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Standards Track: Core

EIP-3860: Limit and meter initcode

Limit the maximum size of initcode to 49152 and apply extra gas cost of 2 for every 32-byte chunk of initcode

Authors Martin Holst Swende (@holiman), Paweł Bylica (@chfast), Alex Beregszaszi (@axic), Andrei Maiboroda (@gumb0)
Created 2021-07-16
Requires EIP-170


We extend EIP-170 by introducing a maximum size limit for initcode (MAX_INITCODE_SIZE = 2 * MAX_CODE_SIZE = 49152).

Furthermore, we introduce a charge of 2 gas for every 32-byte chunk of initcode to represent the cost of jumpdest-analysis.

Lastly, the size limit results in the nice-to-have property that EVM code size, code offset (PC), and jump offset fits a 16-bit value.


During contract creation the client has to perform jumpdest-analysis on the initcode prior to execution. The work performed scales linearly with the size of the initcode. This work currently is not metered, nor is there a protocol enforced upper bound for the size.

There are three costs charged today:

  1. Cost for calldata aka initcode: 4 gas for a byte with the value of zero, and 16 gas otherwise.
  2. Cost for the resulting deployed code: 200 gas per byte.
  3. Cost of address calculation (hashing of code) in case of CREATE2 only: 6 gas per word.

Only the first cost applies to initcode, but only in the case of contract creation transactions. For the case of CREATE/CREATE2 there is no such cost, and it is possible to programmatically generate variations of initcode in a relatively cheap manner. In the past it was possible to craft malicious initcode due to a vulnerability fixed in 2017 by geth 1.6.5.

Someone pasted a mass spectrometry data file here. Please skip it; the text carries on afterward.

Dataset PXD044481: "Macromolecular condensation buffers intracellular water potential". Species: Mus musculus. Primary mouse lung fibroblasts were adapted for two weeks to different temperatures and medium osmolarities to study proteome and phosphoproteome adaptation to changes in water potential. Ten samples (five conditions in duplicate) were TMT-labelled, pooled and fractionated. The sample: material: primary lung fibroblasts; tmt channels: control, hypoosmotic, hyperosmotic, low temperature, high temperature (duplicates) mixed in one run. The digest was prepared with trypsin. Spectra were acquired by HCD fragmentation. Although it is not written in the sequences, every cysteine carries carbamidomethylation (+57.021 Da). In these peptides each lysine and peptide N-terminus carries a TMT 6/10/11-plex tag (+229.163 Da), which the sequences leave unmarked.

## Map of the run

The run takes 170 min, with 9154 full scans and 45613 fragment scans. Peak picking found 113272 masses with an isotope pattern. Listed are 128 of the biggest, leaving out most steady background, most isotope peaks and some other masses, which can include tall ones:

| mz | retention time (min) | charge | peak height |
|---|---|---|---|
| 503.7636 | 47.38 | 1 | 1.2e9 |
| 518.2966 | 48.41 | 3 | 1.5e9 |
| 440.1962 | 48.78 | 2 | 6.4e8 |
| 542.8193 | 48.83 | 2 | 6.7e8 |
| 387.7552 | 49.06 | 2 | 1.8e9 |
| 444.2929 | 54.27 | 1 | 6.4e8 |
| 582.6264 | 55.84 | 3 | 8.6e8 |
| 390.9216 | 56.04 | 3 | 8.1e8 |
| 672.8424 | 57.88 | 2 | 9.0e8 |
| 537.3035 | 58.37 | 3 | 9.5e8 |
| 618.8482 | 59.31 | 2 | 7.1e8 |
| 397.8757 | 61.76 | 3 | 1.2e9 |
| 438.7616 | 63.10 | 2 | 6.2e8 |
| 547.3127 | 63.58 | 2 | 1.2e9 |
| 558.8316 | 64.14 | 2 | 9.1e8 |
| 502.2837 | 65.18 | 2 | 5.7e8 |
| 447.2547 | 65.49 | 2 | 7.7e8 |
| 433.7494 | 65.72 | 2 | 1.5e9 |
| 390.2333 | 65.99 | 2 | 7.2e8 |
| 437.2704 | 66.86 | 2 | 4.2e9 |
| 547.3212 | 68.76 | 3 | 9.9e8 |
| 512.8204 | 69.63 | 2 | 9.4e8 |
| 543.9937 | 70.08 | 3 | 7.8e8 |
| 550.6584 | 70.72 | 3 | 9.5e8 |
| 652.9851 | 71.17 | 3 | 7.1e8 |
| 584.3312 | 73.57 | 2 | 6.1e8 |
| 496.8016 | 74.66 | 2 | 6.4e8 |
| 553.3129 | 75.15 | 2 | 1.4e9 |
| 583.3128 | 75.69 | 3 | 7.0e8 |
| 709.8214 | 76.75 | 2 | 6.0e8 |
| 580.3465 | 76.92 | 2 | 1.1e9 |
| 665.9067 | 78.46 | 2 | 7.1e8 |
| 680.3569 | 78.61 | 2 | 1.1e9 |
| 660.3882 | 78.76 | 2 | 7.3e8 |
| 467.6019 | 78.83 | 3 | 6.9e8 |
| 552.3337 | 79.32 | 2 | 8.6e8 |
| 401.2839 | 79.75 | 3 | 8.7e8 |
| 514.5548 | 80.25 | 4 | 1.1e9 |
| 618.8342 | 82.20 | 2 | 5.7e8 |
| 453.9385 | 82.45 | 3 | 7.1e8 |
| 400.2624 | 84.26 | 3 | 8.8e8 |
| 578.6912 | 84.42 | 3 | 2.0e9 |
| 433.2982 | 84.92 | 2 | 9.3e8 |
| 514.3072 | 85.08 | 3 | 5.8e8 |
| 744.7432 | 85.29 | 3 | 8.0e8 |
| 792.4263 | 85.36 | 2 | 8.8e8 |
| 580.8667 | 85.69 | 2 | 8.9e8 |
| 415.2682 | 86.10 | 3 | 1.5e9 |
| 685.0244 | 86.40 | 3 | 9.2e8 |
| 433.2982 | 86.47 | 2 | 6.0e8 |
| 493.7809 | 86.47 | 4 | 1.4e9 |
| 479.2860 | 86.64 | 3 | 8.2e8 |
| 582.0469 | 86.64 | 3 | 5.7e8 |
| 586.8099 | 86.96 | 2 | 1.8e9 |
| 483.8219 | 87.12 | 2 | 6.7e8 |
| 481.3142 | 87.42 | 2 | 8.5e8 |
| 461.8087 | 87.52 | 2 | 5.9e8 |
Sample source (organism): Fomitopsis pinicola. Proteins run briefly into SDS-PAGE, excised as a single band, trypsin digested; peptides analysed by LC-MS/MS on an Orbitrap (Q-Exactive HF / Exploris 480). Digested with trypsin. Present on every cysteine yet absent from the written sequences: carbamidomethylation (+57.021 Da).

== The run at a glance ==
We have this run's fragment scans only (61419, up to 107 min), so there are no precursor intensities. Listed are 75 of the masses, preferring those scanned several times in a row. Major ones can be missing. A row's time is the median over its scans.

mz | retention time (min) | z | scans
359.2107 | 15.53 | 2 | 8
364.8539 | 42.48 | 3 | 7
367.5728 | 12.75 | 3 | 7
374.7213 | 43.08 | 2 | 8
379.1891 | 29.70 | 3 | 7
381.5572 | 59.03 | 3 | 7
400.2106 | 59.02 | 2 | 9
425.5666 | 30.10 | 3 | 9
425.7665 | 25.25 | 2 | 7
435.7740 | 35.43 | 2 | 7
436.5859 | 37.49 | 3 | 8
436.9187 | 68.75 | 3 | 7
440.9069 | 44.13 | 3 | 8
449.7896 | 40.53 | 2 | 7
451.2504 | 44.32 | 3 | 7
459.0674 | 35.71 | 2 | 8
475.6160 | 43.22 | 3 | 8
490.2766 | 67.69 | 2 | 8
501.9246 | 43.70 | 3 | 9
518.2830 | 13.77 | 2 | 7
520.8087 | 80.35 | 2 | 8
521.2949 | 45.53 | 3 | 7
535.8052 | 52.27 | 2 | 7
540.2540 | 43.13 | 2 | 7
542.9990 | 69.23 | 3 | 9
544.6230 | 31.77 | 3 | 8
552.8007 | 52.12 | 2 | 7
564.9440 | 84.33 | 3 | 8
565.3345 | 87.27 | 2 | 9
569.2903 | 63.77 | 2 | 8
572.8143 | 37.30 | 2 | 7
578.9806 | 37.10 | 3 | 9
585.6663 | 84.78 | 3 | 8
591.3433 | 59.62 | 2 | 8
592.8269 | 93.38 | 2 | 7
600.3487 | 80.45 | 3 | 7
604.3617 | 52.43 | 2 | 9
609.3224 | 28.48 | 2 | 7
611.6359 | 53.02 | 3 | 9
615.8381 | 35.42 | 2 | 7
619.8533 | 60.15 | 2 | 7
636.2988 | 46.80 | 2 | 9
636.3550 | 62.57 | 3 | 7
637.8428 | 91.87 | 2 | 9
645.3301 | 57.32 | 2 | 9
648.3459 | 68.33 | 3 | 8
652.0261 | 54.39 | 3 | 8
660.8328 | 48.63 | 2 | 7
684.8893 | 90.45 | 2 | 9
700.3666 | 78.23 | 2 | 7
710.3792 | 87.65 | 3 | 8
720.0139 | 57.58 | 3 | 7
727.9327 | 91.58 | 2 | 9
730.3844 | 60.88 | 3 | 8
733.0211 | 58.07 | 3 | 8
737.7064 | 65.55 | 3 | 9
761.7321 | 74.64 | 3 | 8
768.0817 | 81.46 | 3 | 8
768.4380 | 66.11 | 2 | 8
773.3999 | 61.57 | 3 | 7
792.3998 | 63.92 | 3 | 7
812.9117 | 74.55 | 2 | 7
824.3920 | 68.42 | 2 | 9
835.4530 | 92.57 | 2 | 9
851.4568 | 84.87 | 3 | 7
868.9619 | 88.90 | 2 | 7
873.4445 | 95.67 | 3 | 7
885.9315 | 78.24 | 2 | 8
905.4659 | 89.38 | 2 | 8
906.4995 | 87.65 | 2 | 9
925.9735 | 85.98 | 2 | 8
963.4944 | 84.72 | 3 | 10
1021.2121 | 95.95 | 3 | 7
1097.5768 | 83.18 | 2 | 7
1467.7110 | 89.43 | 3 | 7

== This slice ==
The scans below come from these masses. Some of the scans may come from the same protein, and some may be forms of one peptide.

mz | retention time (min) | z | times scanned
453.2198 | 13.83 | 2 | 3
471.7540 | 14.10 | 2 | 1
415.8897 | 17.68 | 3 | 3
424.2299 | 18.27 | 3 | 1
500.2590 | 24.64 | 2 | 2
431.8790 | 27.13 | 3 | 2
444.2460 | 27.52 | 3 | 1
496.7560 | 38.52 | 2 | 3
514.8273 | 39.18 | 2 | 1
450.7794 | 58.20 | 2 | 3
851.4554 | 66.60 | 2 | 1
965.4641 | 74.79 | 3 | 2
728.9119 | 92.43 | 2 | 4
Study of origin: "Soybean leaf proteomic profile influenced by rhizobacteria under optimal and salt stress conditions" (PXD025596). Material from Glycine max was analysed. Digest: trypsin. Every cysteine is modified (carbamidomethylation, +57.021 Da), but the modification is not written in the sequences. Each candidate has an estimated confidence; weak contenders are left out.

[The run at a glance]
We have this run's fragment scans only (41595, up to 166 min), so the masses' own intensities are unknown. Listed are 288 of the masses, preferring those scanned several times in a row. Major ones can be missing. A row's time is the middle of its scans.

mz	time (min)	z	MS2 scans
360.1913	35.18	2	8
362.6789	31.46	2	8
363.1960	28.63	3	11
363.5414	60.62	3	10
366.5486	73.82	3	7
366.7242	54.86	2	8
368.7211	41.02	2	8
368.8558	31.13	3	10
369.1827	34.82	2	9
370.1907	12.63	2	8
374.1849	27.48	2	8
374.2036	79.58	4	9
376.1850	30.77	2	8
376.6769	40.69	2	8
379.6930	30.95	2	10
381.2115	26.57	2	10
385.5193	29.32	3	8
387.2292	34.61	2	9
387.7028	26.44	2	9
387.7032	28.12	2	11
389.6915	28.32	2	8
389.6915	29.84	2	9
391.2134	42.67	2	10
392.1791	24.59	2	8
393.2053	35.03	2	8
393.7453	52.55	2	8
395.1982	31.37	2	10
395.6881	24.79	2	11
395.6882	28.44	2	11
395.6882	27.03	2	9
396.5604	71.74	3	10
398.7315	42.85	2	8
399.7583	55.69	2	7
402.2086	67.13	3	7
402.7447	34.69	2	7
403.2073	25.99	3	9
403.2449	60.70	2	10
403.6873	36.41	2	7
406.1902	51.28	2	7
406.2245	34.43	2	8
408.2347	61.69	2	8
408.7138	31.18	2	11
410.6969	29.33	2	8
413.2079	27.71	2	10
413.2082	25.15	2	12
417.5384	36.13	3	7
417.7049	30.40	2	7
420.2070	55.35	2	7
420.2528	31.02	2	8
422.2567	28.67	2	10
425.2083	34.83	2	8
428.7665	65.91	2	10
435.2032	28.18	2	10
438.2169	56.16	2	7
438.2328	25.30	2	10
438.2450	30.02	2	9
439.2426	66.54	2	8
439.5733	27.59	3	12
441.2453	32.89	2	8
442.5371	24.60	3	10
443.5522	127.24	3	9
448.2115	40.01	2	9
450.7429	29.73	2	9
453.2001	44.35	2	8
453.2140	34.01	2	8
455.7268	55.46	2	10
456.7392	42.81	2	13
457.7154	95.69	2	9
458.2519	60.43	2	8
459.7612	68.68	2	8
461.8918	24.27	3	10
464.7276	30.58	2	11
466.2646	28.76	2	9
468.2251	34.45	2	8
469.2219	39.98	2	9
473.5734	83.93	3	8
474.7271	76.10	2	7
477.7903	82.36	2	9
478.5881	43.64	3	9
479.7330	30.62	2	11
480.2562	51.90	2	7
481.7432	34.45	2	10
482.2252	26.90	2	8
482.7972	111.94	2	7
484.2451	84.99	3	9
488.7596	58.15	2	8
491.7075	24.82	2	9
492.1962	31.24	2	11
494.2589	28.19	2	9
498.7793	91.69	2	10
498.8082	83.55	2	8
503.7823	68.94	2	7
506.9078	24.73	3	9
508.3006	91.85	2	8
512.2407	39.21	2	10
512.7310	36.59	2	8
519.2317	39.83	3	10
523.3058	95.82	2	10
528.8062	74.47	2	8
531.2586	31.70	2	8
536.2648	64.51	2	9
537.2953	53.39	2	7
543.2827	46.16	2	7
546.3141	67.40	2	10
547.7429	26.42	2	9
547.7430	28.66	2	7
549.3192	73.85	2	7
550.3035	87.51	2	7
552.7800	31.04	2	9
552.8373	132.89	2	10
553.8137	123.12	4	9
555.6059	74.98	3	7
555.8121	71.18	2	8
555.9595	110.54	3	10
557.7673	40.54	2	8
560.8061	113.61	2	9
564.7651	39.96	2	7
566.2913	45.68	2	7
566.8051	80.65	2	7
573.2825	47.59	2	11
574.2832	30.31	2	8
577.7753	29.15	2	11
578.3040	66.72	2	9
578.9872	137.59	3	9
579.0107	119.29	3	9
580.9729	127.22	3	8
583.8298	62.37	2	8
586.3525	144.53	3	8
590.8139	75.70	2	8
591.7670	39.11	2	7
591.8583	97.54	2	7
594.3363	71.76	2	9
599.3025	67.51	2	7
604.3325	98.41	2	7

Furthermore, the lack of a limit has caused lengthy discussions for some EVM proposals, influencing the design, or even causing a delay or cancellation of a feature.

We are motivated by three reasons:

  1. Ensuring initcode is fairly charged (most importantly cost is proportional to initcode’s length) to minimize the risks for the future.
  2. To have a cost system which is extendable in the future.
  3. To simplify EVM engines by the explicit limits (code size, code offsets (PC), and jump offsets fit 16-bits).



Constant Value

Where MAX_CODE_SIZE is defined by EIP-170 as 24576.

We define initcode_cost(initcode) to equal INITCODE_WORD_COST * ceil(len(initcode) / 32).


  1. If length of transaction data (initcode) in a create transaction exceeds MAX_INITCODE_SIZE, transaction is invalid. (Note that this is similar to transactions considered invalid for not meeting the intrinsic gas cost requirement.)